Sunday, January 5, 2020
How to Use a Dash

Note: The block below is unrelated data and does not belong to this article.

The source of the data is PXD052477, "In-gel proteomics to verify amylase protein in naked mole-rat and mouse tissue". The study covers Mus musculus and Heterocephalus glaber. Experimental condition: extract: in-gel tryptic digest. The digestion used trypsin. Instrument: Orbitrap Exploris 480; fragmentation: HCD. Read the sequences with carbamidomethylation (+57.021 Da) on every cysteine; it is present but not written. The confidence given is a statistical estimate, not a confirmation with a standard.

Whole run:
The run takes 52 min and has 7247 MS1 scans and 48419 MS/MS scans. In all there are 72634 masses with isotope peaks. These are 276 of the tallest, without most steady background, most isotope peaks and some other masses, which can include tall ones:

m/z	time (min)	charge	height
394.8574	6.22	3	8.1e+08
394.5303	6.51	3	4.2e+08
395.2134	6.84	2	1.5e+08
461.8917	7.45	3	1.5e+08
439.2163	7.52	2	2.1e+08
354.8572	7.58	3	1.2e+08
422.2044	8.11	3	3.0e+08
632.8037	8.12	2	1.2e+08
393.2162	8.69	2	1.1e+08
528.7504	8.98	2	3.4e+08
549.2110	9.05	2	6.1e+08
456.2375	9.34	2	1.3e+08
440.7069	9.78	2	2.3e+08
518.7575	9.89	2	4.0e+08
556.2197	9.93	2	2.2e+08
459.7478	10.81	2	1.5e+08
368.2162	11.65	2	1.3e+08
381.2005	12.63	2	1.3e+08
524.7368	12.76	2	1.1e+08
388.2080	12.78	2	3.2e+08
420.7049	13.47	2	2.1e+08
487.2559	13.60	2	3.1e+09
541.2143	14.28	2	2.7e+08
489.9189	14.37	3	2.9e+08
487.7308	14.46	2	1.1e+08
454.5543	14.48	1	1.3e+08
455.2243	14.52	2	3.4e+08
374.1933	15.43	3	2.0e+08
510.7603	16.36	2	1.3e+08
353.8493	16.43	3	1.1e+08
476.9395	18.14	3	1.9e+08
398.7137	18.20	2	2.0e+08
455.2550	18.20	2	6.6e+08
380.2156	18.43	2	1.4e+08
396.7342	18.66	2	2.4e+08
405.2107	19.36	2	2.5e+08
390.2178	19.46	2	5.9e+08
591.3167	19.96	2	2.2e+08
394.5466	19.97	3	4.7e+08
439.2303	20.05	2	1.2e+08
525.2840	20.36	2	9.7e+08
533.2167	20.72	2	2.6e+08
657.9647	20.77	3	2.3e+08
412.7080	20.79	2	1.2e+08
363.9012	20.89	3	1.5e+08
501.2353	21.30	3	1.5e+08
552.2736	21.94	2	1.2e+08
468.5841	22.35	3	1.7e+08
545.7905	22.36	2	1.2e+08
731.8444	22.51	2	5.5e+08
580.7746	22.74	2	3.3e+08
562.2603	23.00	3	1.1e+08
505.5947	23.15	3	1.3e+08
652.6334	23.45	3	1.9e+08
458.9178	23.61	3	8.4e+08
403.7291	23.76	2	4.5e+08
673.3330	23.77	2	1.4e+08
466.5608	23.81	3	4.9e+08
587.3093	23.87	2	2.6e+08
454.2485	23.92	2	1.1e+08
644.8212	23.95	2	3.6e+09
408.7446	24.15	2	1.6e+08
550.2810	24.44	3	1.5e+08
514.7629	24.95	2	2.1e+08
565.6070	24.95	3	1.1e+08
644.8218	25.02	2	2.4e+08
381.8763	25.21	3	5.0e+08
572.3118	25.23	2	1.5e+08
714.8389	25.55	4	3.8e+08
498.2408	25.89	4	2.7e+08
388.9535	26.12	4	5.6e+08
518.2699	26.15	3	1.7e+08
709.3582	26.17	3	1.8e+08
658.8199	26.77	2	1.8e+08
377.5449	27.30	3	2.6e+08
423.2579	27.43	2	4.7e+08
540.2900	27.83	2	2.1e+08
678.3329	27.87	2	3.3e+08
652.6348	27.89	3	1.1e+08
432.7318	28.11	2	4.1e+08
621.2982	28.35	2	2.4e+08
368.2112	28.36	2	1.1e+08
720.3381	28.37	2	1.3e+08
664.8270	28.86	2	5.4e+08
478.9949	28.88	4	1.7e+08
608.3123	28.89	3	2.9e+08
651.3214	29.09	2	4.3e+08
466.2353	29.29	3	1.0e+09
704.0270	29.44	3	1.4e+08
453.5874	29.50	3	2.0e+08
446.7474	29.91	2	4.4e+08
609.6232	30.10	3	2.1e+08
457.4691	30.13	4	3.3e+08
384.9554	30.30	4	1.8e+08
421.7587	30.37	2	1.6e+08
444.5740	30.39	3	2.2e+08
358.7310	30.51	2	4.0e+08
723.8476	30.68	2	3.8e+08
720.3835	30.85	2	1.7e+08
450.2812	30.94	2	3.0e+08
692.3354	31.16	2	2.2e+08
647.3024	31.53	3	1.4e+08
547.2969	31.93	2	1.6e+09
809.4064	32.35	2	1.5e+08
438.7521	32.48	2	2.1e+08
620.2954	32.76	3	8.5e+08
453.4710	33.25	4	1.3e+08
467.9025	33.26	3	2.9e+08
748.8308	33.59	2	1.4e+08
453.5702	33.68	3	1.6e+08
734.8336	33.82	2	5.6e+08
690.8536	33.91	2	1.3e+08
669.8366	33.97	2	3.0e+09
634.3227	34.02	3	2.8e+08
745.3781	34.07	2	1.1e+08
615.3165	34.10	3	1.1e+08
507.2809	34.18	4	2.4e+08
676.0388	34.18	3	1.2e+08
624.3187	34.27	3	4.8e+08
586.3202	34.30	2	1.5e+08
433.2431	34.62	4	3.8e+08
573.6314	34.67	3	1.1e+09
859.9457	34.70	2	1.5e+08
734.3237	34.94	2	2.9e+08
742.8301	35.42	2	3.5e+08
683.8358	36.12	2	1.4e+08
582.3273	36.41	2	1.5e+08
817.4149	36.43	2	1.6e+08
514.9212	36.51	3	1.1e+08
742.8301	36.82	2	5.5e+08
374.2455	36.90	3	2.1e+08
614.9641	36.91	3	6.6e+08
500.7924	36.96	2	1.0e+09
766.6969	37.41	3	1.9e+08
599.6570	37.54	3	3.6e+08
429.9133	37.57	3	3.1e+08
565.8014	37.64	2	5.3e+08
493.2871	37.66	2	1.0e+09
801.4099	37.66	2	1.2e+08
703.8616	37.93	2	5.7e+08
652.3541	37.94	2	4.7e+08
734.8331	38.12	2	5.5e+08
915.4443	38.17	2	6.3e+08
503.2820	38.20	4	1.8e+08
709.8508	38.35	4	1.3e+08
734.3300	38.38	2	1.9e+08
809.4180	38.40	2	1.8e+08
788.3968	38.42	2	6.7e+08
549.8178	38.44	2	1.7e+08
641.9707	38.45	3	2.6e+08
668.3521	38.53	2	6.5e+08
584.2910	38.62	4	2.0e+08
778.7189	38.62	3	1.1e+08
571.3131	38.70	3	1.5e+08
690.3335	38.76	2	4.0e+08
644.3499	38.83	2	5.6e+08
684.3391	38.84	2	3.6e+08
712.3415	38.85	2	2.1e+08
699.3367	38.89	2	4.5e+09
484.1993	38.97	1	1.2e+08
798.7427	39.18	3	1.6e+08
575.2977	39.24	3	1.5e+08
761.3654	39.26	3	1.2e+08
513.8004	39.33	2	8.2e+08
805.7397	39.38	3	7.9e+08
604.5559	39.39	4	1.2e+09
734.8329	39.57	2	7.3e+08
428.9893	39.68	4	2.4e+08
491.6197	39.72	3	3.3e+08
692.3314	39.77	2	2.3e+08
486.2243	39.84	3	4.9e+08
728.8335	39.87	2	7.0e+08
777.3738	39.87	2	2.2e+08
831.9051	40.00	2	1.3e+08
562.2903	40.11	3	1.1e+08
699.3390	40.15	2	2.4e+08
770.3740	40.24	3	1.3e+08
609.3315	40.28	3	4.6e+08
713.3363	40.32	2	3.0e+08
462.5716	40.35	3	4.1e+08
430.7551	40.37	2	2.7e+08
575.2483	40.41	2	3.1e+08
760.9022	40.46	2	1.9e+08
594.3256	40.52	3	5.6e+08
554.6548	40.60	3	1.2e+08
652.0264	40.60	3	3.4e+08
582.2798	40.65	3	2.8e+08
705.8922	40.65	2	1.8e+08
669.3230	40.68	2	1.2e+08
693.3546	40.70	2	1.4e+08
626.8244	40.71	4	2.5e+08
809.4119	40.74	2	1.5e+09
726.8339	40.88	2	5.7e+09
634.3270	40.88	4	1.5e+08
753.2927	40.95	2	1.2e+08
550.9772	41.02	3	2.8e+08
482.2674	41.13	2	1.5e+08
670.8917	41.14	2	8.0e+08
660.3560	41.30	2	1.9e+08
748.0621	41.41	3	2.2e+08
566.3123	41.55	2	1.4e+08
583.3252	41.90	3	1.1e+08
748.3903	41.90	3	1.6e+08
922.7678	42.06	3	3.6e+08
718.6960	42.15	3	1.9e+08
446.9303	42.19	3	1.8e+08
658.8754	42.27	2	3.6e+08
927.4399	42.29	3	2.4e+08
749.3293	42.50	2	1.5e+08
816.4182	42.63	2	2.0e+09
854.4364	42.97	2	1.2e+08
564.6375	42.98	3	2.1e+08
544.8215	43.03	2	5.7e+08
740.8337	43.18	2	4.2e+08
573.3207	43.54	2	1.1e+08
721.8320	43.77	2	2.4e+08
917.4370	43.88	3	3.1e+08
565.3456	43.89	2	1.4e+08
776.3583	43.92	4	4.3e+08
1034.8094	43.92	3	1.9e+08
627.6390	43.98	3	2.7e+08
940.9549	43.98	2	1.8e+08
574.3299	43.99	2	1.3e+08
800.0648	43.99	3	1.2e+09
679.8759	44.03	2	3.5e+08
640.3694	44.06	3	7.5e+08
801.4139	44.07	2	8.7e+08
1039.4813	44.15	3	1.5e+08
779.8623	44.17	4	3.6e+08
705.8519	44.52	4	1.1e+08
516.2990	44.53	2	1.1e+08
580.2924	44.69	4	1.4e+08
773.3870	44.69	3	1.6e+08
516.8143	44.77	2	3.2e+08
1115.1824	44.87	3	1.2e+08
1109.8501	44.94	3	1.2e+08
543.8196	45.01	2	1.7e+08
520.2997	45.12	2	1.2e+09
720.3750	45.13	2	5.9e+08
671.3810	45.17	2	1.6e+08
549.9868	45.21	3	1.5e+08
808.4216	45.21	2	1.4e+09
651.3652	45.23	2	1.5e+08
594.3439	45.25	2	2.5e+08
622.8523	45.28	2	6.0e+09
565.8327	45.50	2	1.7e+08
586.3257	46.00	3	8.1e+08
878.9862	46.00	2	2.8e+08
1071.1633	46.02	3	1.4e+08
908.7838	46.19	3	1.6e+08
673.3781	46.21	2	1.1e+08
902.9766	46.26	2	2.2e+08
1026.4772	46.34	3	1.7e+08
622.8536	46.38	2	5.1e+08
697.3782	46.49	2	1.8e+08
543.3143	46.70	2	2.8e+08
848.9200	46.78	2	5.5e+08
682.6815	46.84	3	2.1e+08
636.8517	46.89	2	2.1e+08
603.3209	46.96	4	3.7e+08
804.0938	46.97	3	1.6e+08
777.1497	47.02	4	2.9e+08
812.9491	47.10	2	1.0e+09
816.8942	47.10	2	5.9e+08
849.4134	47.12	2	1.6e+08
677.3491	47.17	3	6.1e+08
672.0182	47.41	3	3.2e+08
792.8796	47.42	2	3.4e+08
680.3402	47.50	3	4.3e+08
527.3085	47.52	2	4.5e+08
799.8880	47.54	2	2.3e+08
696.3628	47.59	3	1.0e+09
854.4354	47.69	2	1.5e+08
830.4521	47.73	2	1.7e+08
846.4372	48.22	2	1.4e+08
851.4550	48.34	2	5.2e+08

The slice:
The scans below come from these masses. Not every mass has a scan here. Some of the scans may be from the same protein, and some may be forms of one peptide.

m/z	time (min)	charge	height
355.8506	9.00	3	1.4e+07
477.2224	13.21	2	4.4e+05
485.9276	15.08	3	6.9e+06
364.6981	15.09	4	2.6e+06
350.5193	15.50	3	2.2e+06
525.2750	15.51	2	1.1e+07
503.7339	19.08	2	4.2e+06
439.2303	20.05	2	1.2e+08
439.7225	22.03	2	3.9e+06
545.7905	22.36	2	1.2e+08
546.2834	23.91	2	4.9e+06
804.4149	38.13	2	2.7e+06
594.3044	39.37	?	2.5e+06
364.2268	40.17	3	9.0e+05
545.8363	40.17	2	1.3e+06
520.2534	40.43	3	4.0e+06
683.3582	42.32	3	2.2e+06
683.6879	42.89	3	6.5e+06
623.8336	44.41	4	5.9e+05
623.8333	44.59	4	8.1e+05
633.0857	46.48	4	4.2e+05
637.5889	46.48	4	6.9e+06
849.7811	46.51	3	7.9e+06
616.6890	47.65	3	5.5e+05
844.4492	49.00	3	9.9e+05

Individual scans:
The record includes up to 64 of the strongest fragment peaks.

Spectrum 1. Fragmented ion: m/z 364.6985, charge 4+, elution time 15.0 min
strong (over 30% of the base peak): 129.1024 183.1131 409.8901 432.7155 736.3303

The dash (Ã¢â¬â)Ã is a mark of punctuationÃ used to set off a word or phrase after an independent clause or a parenthetical remark (words, phrases, or clauses that interrupt a sentence). Dont confuse the dash (Ã¢â¬â) with the hyphen (-): the dash is longer. As William Strunk Jr. and E.B. White explained in The Elements of Style: AÃ dashÃ is a mark of separation stronger than aÃ Ã¢â¬â¹comma, less formal than aÃ colon, and more relaxed thanÃ Ã¢â¬â¹parentheses. There are actually two types of dashes, each with different uses: theÃ em dashÃ¢â¬âalso called the long dash, according to Oxford Online DictionariesÃ¢â¬âand theÃ en dash, which doesnt have another name but falls between the hyphen and em dash in terms of length.Ã TheÃ en dashÃ is so named because it is approximately the equivalent width of the uppercase letterÃ NÃ and theÃ em dashÃ is roughly the width of an uppercaseÃ M. Origins Merriam-Webster says the wordÃ dashÃ comes from theÃ Middle English wordÃ dasshen, which probably derives from the Middle French termÃ dachier,Ã meaning to impel forward. One current definition of the wordÃ dashÃ is to break, which would well describe what a dash does in syntax. TheÃ Online Etymology DictionaryÃ says the dashÃ¢â¬âa horizontal line used as a punctuation markÃ¢â¬âfirst appeared in writing and printing in the 1550s. By the late 1800s, the dash had taken on some very specific roles. According toÃ Thomas MacKellar, in his 1885 book, The American Printer: A Manual of Typography : The em dash...is frequently used in particular works as a substitute for the comma or for the colon, and is found particularly serviceable in rhapsodical writing, where interrupted sentences frequently occur. Ã MacKellar noted several specific uses for the dash, including: A sign of repetition in catalogs of goods, where it meansÃ ditto.In catalogs of books, where it was used instead of repeating an authors name.As a stand-in for the wordsÃ toÃ andÃ till, as in chap. xvi. 13-17. The last use would today be anÃ en dash, which indicates a range. The En Dash Though the Associated Press does not use theÃ en dash, the press service nicely describes how other stylesÃ doÃ use the shorter dash.Ã Some other styles call forÃ en dashesÃ to indicate ranges of dates, times, or page numbers, or with some compound modifiers. For example: He worked from 9Ã¢â¬â5.Ã She works from 8 a.m.Ã¢â¬â5 p.m.The festival will take place March 15Ã¢â¬â31.For your homework, read pages 49Ã¢â¬â64. To create anÃ en dashÃ using a keyboard on a Windows-based system, hold down the Alt key and simultaneously type 0150. To create this punctuation mark on aÃ Macintosh-based systemÃ hold down the OptionÃ keyÃ and press the Minus keyÃ [-].Ã American Psychological Association notes that you would use theÃ en dashÃ for: Items of equal weight (testÃ¢â¬âretest, maleÃ¢â¬âfemale, the ChicagoÃ¢â¬âLondon flight).Page ranges (in references, Ã¢â¬Å"...Journal of Applied Psychology,Ã 86, 718Ã¢â¬â729Ã¢â¬ ).Other types of ranges (16Ã¢â¬â30 kHz). Angela Gibson, writing for the MLA Style Center, a writing resource for the Modern Languages Association, says the organization uses an en dash when a single compound adjective is a proper noun, as in: PreÃ¢â¬âIndustrial Revolution city. She notes that the MLA also calls for anÃ en dash when a compound in the predicate position includes a proper noun: The crowd was BeyoncÃ © KnowlesÃ¢â¬âobsessed. The Em Dash The AP, which does useÃ em dashes, explains that these punctuation marks areÃ used: To signal an abrupt change.To set off a series within a phrase.Before attribution to an author or composer in some formats.After datelines.To start lists. AP style calls for a space on both sides of anÃ emÃ dash, but most other styles, including MLA and APA, omit the spaces. On a Windows-based system, you can form anÃ em dashÃ on a keyboard by holding down the Alt key and typingÃ Ã¢â¬â¹0151. To create the em dash on a Macintosh-based system, hold down theÃ ShiftÃ andÃ OptionÃ keys and press theÃ MinusÃ key [-], notesÃ Techwalla, adding that alternatively, you can press theÃ HyphenÃ key twice and pressÃ Space. There are two basic ways to use anÃ em dashÃ in a sentence: After an independent clause: Author Saul Below, in My Paris, provides an example of using anÃ em dashÃ after an independent clause: Life, said Samuel Butler, is like giving a concert on the violin while learning to play the instrumentÃ¢â¬âthat, friends, is real wisdom. To set off words and phrases:Ã Writers have effectively usedÃ em dashesÃ to shoehorn a parenthetical thought or remark into a sentence, as this quote illustrates: Copper Lincoln centsÃ¢â¬âpale zinc-coated steel for a year in the warÃ¢â¬âfigure in my earliest impressions of money.Ã¢â¬âJohn Updike, A Sense of Change,Ã The New Yorker, April 26, 1999 Thoughts on the Dash For a tiny punctuation mark, the dash has sparked an unusual level of debate among writers, grammarians, and punctuation experts. The dash is seductive, says Ernest Gowers in The Complete Plain Words, a style, grammar, and punctuation reference guide. It tempts the writer to use it as a punctuation-maid-of-all-work that saves him the trouble of choosing the right stop. Some have expressed support for the dash: The dash is less formal than the semicolon, which makes it more attractive; it enhances conversational tone; and...it is capable of quite subtle effects. The main reason people use it, however, is that they know you cant use it wrongly.Ã¢â¬âLynne Truss, Eats, Shoots Leaves Other writers strenuously oppose using the mark: The problem with theÃ dashÃ¢â¬âas you may have noticed!Ã¢â¬âis that it discourages truly efficient writing. It alsoÃ¢â¬âand this might be its worst sinÃ¢â¬âdisrupts the flow of a sentence. Dont you find it annoyingÃ¢â¬âand you can tell me if you do, I wont be hurtÃ¢â¬âwhen a writer inserts a thought into the midst of another one thats not yet complete?Ã¢â¬âNorene Malone, The CaseÃ¢â¬âPlease Hear Me OutÃ¢â¬âAgainst the Em Dash.Ã Slate, May 24, 2011 So, next time you look in your toolkit of punctuation marks and see theÃ en dashÃ orÃ em dashÃ just waiting to be put to work, ensure that you are using these marks for the right reasons and following the rules discussed. Ask yourself if yourÃ parenthetical remarkÃ will add nuance and insight to your writing or just confuse the reader. If its the latter, return the dashes to your punctuation tool bag and use a comma, colon, or semicolon instead, or revise the sentence so that you can omit the dreaded dash. Source Gowers, Ernest. Plain Words: A Guide to the Use of English. Rebecca Gowers, Paperback, Penguin UK, October 1, 2015.